If you are travelling to India then you might wish to learn a few things about the geography of India. So here’s a brief introduction to the geographical features of India.
Being the seventh largest country in the world, no wonder India has a speckled and diversified Geographical features. The area of India which covers nearly 3.28 million sq km is divided into 29 states depending on the languages, cultures and traditions of the people of which Rajasthan is the largest state, whereas Goa is the smallest. 35% of the Indian land is irrigated by farmers, which has made agriculture to be the main occupation of Indians.
As among the people, the land of India is greatly diversified. There are deep valleys, plains, islands, mountains, desert, snowy lands, lofty peaks and Ghats strewn across the country.
The Geography of India
Border of India
India shares its land border with Pakistan, Bangladesh, Bhutan, Burma, China and Nepal, and marine border with Maldives and Sri Lanka. India also shares maritime borders with Indonesia and Thailand though they are not in close vicinity. Many a time the question arises as to whether India shares its border with Afghanistan. At present the area of Khyber Pass, which was shared by India and Afghanistan lies in Pakistan Occupied Kashmir, hence it cannot be considered to border India. The southern part of India is covered by water which forms a coastline of 7,517 km.
India on the Globe
India forms the major part of the Indian subcontinent which includes six countries. Besides India, Bangladesh, Bhutan, Nepal, Pakistan and Sri Lanka are part of it. The sub-continent lies on top of the Indian tectonic Plate, which is the northern part of the Indo-Australian tectonic plate; a major tectonic plate formed nearly 43 million ago.
Geographically on the globe India sits between 8° 4 ‘ N and 37° 6’ North Latitude and 68° 7 ‘ and 97° 25 ‘ East Longitude on the north of the Equator. The Tropic of Cancer 23° 30 ‘ N passes right through the midpoint of India, dividing the country into 2 halves.
The second half of India tapers into a forming a triangle that divides the Indian ocean beneath into Bay of Bengal on east and Arabian Sea on west.
India has a wide range of landforms with physical features that boasts of highest mountain range, plains, and plateaus which has come into existence during different geological periods. Later on the effects of weathering, soil erosion, deposition, natural calamities and other factors have resulted in the present diversified landform on the country.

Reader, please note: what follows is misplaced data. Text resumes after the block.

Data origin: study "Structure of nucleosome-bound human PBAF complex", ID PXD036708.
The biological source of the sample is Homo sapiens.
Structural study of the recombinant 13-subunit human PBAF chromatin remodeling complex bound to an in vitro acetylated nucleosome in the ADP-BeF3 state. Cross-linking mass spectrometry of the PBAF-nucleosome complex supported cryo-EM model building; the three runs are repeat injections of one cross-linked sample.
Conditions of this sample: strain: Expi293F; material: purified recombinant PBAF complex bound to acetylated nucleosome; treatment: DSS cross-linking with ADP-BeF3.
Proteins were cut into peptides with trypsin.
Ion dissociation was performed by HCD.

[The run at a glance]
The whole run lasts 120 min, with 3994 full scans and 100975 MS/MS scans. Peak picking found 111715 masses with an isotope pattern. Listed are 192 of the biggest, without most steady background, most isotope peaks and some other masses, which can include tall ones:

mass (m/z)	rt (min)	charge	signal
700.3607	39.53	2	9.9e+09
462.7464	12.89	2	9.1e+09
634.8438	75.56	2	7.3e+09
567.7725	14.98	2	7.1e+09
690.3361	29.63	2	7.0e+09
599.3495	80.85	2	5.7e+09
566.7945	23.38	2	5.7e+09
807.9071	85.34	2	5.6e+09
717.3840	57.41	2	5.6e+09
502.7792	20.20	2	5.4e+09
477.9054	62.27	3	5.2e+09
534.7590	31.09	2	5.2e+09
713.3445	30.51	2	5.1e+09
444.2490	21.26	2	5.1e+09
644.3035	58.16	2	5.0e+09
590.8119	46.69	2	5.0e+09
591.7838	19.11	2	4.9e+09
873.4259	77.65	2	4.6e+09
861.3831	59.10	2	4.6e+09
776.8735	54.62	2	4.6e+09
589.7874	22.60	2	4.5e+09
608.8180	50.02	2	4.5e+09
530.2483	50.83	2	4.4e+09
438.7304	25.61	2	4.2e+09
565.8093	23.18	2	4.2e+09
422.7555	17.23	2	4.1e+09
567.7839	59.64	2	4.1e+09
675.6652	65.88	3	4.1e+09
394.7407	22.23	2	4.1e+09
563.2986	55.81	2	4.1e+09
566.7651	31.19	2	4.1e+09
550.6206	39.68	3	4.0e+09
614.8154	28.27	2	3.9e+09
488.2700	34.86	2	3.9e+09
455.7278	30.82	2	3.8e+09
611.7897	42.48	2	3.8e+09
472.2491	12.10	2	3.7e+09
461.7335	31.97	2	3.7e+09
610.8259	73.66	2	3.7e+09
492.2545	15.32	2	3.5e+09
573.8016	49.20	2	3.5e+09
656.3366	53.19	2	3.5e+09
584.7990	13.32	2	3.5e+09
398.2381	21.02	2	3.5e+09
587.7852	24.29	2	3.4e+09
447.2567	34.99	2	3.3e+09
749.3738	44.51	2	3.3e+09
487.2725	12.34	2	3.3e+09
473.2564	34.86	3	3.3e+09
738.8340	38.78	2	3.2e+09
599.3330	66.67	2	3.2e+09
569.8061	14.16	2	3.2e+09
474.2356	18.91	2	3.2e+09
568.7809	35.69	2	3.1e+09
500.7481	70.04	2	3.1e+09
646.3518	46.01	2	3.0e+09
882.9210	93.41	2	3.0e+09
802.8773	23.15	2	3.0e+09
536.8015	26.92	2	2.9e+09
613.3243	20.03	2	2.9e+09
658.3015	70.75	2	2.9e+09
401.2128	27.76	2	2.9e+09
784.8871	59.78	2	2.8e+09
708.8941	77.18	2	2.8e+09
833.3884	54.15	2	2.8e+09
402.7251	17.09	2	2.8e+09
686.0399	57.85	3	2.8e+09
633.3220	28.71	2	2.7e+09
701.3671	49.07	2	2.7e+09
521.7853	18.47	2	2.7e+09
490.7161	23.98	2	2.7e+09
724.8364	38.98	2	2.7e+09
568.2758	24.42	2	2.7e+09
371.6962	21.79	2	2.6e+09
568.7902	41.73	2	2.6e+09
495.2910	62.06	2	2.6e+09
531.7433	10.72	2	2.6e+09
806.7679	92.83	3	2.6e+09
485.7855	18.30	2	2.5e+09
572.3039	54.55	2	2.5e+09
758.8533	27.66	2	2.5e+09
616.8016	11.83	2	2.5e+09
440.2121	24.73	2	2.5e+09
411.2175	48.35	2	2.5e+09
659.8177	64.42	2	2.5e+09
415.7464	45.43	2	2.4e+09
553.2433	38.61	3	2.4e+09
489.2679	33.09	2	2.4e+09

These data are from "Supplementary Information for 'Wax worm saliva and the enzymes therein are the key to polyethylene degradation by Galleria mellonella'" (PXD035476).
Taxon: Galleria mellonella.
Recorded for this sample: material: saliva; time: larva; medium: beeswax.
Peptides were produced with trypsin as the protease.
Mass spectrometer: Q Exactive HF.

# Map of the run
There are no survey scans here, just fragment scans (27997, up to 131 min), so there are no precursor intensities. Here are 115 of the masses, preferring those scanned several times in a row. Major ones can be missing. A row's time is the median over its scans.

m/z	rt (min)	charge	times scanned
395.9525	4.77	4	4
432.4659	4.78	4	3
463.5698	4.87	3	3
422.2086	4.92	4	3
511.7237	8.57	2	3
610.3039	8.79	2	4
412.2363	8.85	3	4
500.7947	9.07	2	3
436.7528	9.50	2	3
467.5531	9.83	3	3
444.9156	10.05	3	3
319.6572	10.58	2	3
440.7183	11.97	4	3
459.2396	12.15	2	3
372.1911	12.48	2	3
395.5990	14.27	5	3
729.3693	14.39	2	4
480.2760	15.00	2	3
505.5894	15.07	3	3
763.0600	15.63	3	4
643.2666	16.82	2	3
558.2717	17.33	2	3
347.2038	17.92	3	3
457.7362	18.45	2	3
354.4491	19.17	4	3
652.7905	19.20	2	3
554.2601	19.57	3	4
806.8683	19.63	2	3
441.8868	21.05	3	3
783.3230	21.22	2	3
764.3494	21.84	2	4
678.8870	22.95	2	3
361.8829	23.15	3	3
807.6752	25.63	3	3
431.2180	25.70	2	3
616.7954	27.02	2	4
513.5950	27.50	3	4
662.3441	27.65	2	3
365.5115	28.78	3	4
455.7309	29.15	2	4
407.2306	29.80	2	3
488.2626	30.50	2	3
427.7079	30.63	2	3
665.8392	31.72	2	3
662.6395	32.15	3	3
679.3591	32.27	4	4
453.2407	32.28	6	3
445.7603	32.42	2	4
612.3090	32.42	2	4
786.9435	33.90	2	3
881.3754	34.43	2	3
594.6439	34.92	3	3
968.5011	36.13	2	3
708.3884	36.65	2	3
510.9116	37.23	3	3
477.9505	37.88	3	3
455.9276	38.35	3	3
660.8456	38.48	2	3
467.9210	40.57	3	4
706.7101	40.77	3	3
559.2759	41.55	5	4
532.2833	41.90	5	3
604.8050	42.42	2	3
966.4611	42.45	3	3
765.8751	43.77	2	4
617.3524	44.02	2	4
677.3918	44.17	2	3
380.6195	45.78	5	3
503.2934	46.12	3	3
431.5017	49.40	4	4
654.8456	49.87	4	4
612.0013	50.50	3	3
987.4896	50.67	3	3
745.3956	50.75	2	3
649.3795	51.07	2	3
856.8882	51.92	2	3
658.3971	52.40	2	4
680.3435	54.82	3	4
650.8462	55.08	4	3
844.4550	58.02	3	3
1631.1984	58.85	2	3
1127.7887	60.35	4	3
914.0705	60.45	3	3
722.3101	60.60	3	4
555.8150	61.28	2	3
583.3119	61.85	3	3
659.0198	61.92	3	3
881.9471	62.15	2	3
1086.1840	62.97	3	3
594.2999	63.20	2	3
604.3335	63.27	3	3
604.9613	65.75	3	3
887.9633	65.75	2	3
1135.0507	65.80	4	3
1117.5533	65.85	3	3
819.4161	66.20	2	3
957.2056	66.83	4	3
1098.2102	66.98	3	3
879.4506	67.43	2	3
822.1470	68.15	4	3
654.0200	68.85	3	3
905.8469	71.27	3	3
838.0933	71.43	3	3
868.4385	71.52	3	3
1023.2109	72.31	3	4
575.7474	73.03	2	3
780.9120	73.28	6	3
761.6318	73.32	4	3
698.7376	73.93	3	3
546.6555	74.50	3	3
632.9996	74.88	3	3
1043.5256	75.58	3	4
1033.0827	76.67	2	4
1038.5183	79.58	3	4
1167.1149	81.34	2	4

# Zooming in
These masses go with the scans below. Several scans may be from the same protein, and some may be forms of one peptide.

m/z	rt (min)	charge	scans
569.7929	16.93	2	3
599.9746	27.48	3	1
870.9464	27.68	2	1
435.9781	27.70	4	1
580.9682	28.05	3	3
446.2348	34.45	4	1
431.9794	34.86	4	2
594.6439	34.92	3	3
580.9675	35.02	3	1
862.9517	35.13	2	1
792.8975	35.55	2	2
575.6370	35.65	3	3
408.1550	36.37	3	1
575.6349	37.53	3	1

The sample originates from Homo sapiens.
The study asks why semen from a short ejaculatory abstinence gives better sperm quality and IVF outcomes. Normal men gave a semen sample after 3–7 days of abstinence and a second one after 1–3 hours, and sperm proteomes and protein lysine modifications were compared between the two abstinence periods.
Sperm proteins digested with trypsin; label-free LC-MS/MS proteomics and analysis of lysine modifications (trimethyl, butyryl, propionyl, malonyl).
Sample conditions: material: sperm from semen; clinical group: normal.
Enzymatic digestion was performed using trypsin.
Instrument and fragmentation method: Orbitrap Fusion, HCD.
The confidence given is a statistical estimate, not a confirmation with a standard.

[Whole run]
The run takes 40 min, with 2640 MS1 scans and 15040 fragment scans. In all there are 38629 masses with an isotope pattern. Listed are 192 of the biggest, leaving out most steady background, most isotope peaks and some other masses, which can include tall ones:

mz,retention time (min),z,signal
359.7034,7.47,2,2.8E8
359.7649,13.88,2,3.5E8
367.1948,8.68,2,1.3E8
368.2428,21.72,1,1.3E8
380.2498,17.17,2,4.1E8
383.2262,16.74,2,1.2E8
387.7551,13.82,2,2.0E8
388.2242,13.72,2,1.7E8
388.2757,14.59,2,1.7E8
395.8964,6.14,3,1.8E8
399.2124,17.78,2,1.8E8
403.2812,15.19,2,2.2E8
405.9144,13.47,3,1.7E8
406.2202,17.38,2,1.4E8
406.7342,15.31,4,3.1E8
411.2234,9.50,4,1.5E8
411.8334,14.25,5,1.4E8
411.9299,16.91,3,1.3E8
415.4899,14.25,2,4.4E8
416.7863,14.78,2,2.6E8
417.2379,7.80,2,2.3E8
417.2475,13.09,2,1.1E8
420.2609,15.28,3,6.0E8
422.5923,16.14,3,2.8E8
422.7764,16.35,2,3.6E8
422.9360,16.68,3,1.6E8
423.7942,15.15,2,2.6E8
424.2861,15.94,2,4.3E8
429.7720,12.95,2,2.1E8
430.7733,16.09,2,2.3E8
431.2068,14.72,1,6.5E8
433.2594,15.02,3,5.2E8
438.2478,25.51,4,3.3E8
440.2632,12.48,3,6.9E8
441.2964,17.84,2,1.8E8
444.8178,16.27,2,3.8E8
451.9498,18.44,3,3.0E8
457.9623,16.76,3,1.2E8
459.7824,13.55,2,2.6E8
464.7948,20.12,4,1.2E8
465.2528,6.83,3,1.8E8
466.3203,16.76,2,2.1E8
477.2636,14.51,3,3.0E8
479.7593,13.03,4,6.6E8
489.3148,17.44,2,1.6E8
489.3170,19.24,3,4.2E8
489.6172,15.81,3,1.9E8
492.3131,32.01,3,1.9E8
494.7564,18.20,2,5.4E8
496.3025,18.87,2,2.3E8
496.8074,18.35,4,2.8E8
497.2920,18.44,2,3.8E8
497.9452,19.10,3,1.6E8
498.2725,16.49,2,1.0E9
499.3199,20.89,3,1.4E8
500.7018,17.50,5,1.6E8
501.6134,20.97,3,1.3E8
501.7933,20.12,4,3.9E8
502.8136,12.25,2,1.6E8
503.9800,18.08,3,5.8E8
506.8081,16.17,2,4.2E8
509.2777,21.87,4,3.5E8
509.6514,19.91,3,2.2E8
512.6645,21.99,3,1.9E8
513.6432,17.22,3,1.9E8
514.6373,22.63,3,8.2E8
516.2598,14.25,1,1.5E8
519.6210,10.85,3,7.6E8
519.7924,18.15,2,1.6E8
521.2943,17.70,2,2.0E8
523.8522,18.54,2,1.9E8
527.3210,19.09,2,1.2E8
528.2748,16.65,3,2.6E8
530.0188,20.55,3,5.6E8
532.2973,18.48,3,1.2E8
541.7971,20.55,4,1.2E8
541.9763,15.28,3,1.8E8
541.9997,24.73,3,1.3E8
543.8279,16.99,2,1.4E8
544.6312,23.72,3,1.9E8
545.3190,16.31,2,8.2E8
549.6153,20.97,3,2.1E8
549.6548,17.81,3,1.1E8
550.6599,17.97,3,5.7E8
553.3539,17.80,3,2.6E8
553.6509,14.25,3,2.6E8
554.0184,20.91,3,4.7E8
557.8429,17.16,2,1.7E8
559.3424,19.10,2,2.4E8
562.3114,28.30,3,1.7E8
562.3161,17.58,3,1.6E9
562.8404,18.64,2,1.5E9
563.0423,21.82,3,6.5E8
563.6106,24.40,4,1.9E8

The physical features of India have been broadly divided into six units as follows:
• The Great Mountain Range of Northern India stretching from Jammu and Kashmir to Arunachal Pradesh.
• The Northern Plains drained by the Brahmaputra Basin, the Ganga Basin and the Satluj Basin. These plains that stretch from Punjab to Assam is formed of alluvial soil which is very fertile.
• The Peninsular Plateau also known as the Southern plains are a tableland formed due to the breaking and drifting of the once single Gondwana landmass. Composed of crystalline , ingenious and metamorphic rocks this plateau is further divided into Central highlands and Deccan plateau.
• The Islands of India are mainly of the Lakshadweep group of Islands, the Andaman and Nicobar and some other smaller islands.
• The Indian Desert, known by the name Thar Desert, lies to the west of Aravali range. This part of India gets low rainfall, has arid climate with not much irrigation taking place.
• The Coastal Plains of India run across the Bay of Bengal and Arabian Sea along the peninsular border of India.
Rivers and Forests of India
The rivers of India are not just water bodies, but are revered and worshipped as deities by the people. Every major river of India has a mythological background and story about its birth. The River Ganges is not only the longest, but also the most worshipped river of India. Millions of people take dip to wash away their sins in River Ganges every year. Other popular rivers of India are the Brahmaputra, Sutlej, Yamuna, Gomti, Chenab, Narmada, Tapti, Mahanadi, Godavari, Krishna and Kaveri. The rivers of India have given it the inland navigable waterways which extend to around 14,500 km.
India is abundant in different types of forests and woodlands, which houses wide range of flora and fauna. The types of forests vary from place to place with the dense rainforests in the south to the Alpine forests of the north. The forests of India can be divided into un-demarcated and demarcated, based on whether they are protected or not. Madhya Pradesh composes nearly 20% of the total forest area of India.
I hope you liked the brief tutorial on geography of India. I hope it will guide you to decide which places to visit in India. Feel free to ask any questions related to geography of India in the comments below.